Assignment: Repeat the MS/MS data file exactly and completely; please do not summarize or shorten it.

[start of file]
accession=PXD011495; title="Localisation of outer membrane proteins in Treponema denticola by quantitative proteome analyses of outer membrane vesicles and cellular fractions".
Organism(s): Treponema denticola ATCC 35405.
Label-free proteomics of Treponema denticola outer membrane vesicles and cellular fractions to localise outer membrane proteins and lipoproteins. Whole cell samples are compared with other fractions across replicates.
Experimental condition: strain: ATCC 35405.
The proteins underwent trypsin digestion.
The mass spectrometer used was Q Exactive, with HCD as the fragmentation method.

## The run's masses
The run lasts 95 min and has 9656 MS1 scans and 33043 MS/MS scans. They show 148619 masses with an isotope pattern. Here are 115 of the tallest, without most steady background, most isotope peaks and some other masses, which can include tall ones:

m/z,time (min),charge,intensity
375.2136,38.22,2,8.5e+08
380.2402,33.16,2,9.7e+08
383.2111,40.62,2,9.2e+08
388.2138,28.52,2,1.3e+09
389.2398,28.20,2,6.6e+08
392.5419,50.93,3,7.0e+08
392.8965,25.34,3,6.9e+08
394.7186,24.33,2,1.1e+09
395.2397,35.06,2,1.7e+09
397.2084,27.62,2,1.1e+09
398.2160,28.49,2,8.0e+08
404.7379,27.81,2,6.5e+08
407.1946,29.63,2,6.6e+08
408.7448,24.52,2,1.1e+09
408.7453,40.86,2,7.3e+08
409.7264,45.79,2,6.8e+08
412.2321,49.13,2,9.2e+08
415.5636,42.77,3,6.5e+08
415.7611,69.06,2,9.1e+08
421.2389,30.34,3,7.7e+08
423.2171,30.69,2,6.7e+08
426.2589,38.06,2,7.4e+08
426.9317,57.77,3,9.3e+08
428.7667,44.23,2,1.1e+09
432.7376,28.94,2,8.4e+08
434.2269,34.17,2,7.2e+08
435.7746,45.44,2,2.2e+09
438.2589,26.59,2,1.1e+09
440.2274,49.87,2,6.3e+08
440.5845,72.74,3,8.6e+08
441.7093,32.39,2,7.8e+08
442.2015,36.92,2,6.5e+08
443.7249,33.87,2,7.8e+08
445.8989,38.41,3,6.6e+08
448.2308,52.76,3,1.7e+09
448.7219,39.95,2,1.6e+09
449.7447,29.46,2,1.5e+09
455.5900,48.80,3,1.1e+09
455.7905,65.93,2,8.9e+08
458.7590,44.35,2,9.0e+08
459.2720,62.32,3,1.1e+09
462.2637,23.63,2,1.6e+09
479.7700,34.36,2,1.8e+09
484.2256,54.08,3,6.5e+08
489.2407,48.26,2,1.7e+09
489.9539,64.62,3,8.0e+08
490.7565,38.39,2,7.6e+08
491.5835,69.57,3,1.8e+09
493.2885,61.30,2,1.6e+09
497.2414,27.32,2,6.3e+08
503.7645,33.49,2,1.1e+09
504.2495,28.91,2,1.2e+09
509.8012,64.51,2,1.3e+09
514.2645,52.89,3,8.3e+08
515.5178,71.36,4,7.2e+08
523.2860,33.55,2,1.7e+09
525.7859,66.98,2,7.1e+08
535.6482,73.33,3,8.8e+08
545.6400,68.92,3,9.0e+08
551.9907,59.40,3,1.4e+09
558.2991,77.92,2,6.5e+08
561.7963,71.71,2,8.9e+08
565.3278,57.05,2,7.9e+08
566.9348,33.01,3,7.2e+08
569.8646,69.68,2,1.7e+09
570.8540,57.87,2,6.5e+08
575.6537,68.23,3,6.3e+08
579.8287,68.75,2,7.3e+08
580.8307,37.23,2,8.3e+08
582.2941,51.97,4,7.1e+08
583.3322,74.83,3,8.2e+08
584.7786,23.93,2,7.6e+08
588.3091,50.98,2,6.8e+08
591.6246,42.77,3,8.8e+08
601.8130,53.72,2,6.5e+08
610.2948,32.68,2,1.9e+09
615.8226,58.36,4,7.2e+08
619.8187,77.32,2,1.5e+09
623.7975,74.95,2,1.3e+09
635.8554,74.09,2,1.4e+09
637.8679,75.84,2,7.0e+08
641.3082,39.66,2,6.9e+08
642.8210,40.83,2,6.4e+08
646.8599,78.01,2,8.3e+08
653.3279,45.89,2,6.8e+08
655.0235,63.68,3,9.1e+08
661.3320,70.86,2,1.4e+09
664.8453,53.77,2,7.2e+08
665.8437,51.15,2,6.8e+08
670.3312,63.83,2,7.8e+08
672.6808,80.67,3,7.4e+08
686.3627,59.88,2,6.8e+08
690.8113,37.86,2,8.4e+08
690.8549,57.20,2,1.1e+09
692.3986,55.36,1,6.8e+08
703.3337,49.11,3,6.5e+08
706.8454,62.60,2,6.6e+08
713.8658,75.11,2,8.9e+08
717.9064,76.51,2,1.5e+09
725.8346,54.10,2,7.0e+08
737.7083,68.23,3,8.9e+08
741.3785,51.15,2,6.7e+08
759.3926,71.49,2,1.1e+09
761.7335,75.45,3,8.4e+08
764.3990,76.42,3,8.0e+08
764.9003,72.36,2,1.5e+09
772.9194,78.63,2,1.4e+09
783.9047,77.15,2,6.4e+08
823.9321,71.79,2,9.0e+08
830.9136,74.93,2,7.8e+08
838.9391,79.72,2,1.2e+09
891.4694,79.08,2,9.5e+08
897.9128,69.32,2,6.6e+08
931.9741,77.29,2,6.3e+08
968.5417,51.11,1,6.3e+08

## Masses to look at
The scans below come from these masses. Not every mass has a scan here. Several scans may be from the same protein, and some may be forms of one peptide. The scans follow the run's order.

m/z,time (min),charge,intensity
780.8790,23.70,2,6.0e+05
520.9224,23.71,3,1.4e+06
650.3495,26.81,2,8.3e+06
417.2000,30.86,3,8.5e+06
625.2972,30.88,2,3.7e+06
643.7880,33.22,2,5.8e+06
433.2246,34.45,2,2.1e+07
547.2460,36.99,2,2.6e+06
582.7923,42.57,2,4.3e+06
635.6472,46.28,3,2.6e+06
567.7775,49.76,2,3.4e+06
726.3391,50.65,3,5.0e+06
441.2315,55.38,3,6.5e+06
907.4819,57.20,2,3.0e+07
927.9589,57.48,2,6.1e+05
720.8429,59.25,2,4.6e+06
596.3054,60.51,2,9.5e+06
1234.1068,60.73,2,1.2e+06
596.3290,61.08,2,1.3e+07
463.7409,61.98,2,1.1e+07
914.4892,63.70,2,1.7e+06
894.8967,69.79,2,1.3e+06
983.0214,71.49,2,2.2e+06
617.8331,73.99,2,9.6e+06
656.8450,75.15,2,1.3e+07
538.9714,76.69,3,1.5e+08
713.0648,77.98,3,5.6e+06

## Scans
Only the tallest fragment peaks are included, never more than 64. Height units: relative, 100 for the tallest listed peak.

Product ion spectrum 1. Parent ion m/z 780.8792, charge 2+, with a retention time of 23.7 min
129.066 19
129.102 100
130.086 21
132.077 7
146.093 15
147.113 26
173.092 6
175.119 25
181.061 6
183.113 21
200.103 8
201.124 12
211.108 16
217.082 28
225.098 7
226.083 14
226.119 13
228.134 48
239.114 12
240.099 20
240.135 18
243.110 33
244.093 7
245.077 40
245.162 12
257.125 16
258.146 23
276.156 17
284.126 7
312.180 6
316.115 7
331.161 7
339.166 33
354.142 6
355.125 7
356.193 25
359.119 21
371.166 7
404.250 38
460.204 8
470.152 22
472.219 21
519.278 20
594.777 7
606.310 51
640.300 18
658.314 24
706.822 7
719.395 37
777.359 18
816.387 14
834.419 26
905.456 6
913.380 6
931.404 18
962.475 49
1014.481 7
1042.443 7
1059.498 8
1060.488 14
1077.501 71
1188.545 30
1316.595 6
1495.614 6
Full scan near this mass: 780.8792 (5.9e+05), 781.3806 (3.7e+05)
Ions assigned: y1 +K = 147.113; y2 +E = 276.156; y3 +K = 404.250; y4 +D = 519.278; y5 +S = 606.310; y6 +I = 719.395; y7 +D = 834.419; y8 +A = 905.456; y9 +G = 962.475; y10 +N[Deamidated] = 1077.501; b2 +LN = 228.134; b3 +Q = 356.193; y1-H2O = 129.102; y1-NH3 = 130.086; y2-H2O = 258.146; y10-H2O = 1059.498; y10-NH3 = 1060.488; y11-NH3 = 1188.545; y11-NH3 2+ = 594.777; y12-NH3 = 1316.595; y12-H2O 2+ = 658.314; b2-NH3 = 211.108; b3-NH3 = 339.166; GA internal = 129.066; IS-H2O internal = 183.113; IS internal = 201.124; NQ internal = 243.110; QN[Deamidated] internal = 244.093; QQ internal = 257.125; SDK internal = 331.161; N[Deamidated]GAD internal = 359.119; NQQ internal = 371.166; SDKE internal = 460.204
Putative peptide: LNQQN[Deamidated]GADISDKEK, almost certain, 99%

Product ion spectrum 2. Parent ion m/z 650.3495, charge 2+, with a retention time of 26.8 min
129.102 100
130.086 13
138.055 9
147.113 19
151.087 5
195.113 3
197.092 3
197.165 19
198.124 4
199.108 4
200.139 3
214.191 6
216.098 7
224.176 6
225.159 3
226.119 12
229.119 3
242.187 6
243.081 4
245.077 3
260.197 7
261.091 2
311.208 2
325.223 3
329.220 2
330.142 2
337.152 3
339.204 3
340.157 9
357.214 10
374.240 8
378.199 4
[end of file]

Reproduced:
accession=PXD011495; title="Localisation of outer membrane proteins in Treponema denticola by quantitative proteome analyses of outer membrane vesicles and cellular fractions".
Organism(s): Treponema denticola ATCC 35405.
Label-free proteomics of Treponema denticola outer membrane vesicles and cellular fractions to localise outer membrane proteins and lipoproteins. Whole cell samples are compared with other fractions across replicates.
Experimental condition: strain: ATCC 35405.
The proteins underwent trypsin digestion.
The mass spectrometer used was Q Exactive, with HCD as the fragmentation method.

## The run's masses
The run lasts 95 min and has 9656 MS1 scans and 33043 MS/MS scans. They show 148619 masses with an isotope pattern. Here are 115 of the tallest, without most steady background, most isotope peaks and some other masses, which can include tall ones:

m/z,time (min),charge,intensity
375.2136,38.22,2,8.5e+08
380.2402,33.16,2,9.7e+08
383.2111,40.62,2,9.2e+08
388.2138,28.52,2,1.3e+09
389.2398,28.20,2,6.6e+08
392.5419,50.93,3,7.0e+08
392.8965,25.34,3,6.9e+08
394.7186,24.33,2,1.1e+09
395.2397,35.06,2,1.7e+09
397.2084,27.62,2,1.1e+09
398.2160,28.49,2,8.0e+08
404.7379,27.81,2,6.5e+08
407.1946,29.63,2,6.6e+08
408.7448,24.52,2,1.1e+09
408.7453,40.86,2,7.3e+08
409.7264,45.79,2,6.8e+08
412.2321,49.13,2,9.2e+08
415.5636,42.77,3,6.5e+08
415.7611,69.06,2,9.1e+08
421.2389,30.34,3,7.7e+08
423.2171,30.69,2,6.7e+08
426.2589,38.06,2,7.4e+08
426.9317,57.77,3,9.3e+08
428.7667,44.23,2,1.1e+09
432.7376,28.94,2,8.4e+08
434.2269,34.17,2,7.2e+08
435.7746,45.44,2,2.2e+09
438.2589,26.59,2,1.1e+09
440.2274,49.87,2,6.3e+08
440.5845,72.74,3,8.6e+08
441.7093,32.39,2,7.8e+08
442.2015,36.92,2,6.5e+08
443.7249,33.87,2,7.8e+08
445.8989,38.41,3,6.6e+08
448.2308,52.76,3,1.7e+09
448.7219,39.95,2,1.6e+09
449.7447,29.46,2,1.5e+09
455.5900,48.80,3,1.1e+09
455.7905,65.93,2,8.9e+08
458.7590,44.35,2,9.0e+08
459.2720,62.32,3,1.1e+09
462.2637,23.63,2,1.6e+09
479.7700,34.36,2,1.8e+09
484.2256,54.08,3,6.5e+08
489.2407,48.26,2,1.7e+09
489.9539,64.62,3,8.0e+08
490.7565,38.39,2,7.6e+08
491.5835,69.57,3,1.8e+09
493.2885,61.30,2,1.6e+09
497.2414,27.32,2,6.3e+08
503.7645,33.49,2,1.1e+09
504.2495,28.91,2,1.2e+09
509.8012,64.51,2,1.3e+09
514.2645,52.89,3,8.3e+08
515.5178,71.36,4,7.2e+08
523.2860,33.55,2,1.7e+09
525.7859,66.98,2,7.1e+08
535.6482,73.33,3,8.8e+08
545.6400,68.92,3,9.0e+08
551.9907,59.40,3,1.4e+09
558.2991,77.92,2,6.5e+08
561.7963,71.71,2,8.9e+08
565.3278,57.05,2,7.9e+08
566.9348,33.01,3,7.2e+08
569.8646,69.68,2,1.7e+09
570.8540,57.87,2,6.5e+08
575.6537,68.23,3,6.3e+08
579.8287,68.75,2,7.3e+08
580.8307,37.23,2,8.3e+08
582.2941,51.97,4,7.1e+08
583.3322,74.83,3,8.2e+08
584.7786,23.93,2,7.6e+08
588.3091,50.98,2,6.8e+08
591.6246,42.77,3,8.8e+08
601.8130,53.72,2,6.5e+08
610.2948,32.68,2,1.9e+09
615.8226,58.36,4,7.2e+08
619.8187,77.32,2,1.5e+09
623.7975,74.95,2,1.3e+09
635.8554,74.09,2,1.4e+09
637.8679,75.84,2,7.0e+08
641.3082,39.66,2,6.9e+08
642.8210,40.83,2,6.4e+08
646.8599,78.01,2,8.3e+08
653.3279,45.89,2,6.8e+08
655.0235,63.68,3,9.1e+08
661.3320,70.86,2,1.4e+09
664.8453,53.77,2,7.2e+08
665.8437,51.15,2,6.8e+08
670.3312,63.83,2,7.8e+08
672.6808,80.67,3,7.4e+08
686.3627,59.88,2,6.8e+08
690.8113,37.86,2,8.4e+08
690.8549,57.20,2,1.1e+09
692.3986,55.36,1,6.8e+08
703.3337,49.11,3,6.5e+08
706.8454,62.60,2,6.6e+08
713.8658,75.11,2,8.9e+08
717.9064,76.51,2,1.5e+09
725.8346,54.10,2,7.0e+08
737.7083,68.23,3,8.9e+08
741.3785,51.15,2,6.7e+08
759.3926,71.49,2,1.1e+09
761.7335,75.45,3,8.4e+08
764.3990,76.42,3,8.0e+08
764.9003,72.36,2,1.5e+09
772.9194,78.63,2,1.4e+09
783.9047,77.15,2,6.4e+08
823.9321,71.79,2,9.0e+08
830.9136,74.93,2,7.8e+08
838.9391,79.72,2,1.2e+09
891.4694,79.08,2,9.5e+08
897.9128,69.32,2,6.6e+08
931.9741,77.29,2,6.3e+08
968.5417,51.11,1,6.3e+08

## Masses to look at
The scans below come from these masses. Not every mass has a scan here. Several scans may be from the same protein, and some may be forms of one peptide. The scans follow the run's order.

m/z,time (min),charge,intensity
780.8790,23.70,2,6.0e+05
520.9224,23.71,3,1.4e+06
650.3495,26.81,2,8.3e+06
417.2000,30.86,3,8.5e+06
625.2972,30.88,2,3.7e+06
643.7880,33.22,2,5.8e+06
433.2246,34.45,2,2.1e+07
547.2460,36.99,2,2.6e+06
582.7923,42.57,2,4.3e+06
635.6472,46.28,3,2.6e+06
567.7775,49.76,2,3.4e+06
726.3391,50.65,3,5.0e+06
441.2315,55.38,3,6.5e+06
907.4819,57.20,2,3.0e+07
927.9589,57.48,2,6.1e+05
720.8429,59.25,2,4.6e+06
596.3054,60.51,2,9.5e+06
1234.1068,60.73,2,1.2e+06
596.3290,61.08,2,1.3e+07
463.7409,61.98,2,1.1e+07
914.4892,63.70,2,1.7e+06
894.8967,69.79,2,1.3e+06
983.0214,71.49,2,2.2e+06
617.8331,73.99,2,9.6e+06
656.8450,75.15,2,1.3e+07
538.9714,76.69,3,1.5e+08
713.0648,77.98,3,5.6e+06

## Scans
Only the tallest fragment peaks are included, never more than 64. Height units: relative, 100 for the tallest listed peak.

Product ion spectrum 1. Parent ion m/z 780.8792, charge 2+, with a retention time of 23.7 min
129.066 19
129.102 100
130.086 21
132.077 7
146.093 15
147.113 26
173.092 6
175.119 25
181.061 6
183.113 21
200.103 8
201.124 12
211.108 16
217.082 28
225.098 7
226.083 14
226.119 13
228.134 48
239.114 12
240.099 20
240.135 18
243.110 33
244.093 7
245.077 40
245.162 12
257.125 16
258.146 23
276.156 17
284.126 7
312.180 6
316.115 7
331.161 7
339.166 33
354.142 6
355.125 7
356.193 25
359.119 21
371.166 7
404.250 38
460.204 8
470.152 22
472.219 21
519.278 20
594.777 7
606.310 51
640.300 18
658.314 24
706.822 7
719.395 37
777.359 18
816.387 14
834.419 26
905.456 6
913.380 6
931.404 18
962.475 49
1014.481 7
1042.443 7
1059.498 8
1060.488 14
1077.501 71
1188.545 30
1316.595 6
1495.614 6
Full scan near this mass: 780.8792 (5.9e+05), 781.3806 (3.7e+05)
Ions assigned: y1 +K = 147.113; y2 +E = 276.156; y3 +K = 404.250; y4 +D = 519.278; y5 +S = 606.310; y6 +I = 719.395; y7 +D = 834.419; y8 +A = 905.456; y9 +G = 962.475; y10 +N[Deamidated] = 1077.501; b2 +LN = 228.134; b3 +Q = 356.193; y1-H2O = 129.102; y1-NH3 = 130.086; y2-H2O = 258.146; y10-H2O = 1059.498; y10-NH3 = 1060.488; y11-NH3 = 1188.545; y11-NH3 2+ = 594.777; y12-NH3 = 1316.595; y12-H2O 2+ = 658.314; b2-NH3 = 211.108; b3-NH3 = 339.166; GA internal = 129.066; IS-H2O internal = 183.113; IS internal = 201.124; NQ internal = 243.110; QN[Deamidated] internal = 244.093; QQ internal = 257.125; SDK internal = 331.161; N[Deamidated]GAD internal = 359.119; NQQ internal = 371.166; SDKE internal = 460.204
Putative peptide: LNQQN[Deamidated]GADISDKEK, almost certain, 99%

Product ion spectrum 2. Parent ion m/z 650.3495, charge 2+, with a retention time of 26.8 min
129.102 100
130.086 13
138.055 9
147.113 19
151.087 5
195.113 3
197.092 3
197.165 19
198.124 4
199.108 4
200.139 3
214.191 6
216.098 7
224.176 6
225.159 3
226.119 12
229.119 3
242.187 6
243.081 4
245.077 3
260.197 7
261.091 2
311.208 2
325.223 3
329.220 2
330.142 2
337.152 3
339.204 3
340.157 9
357.214 10
374.240 8
378.199 4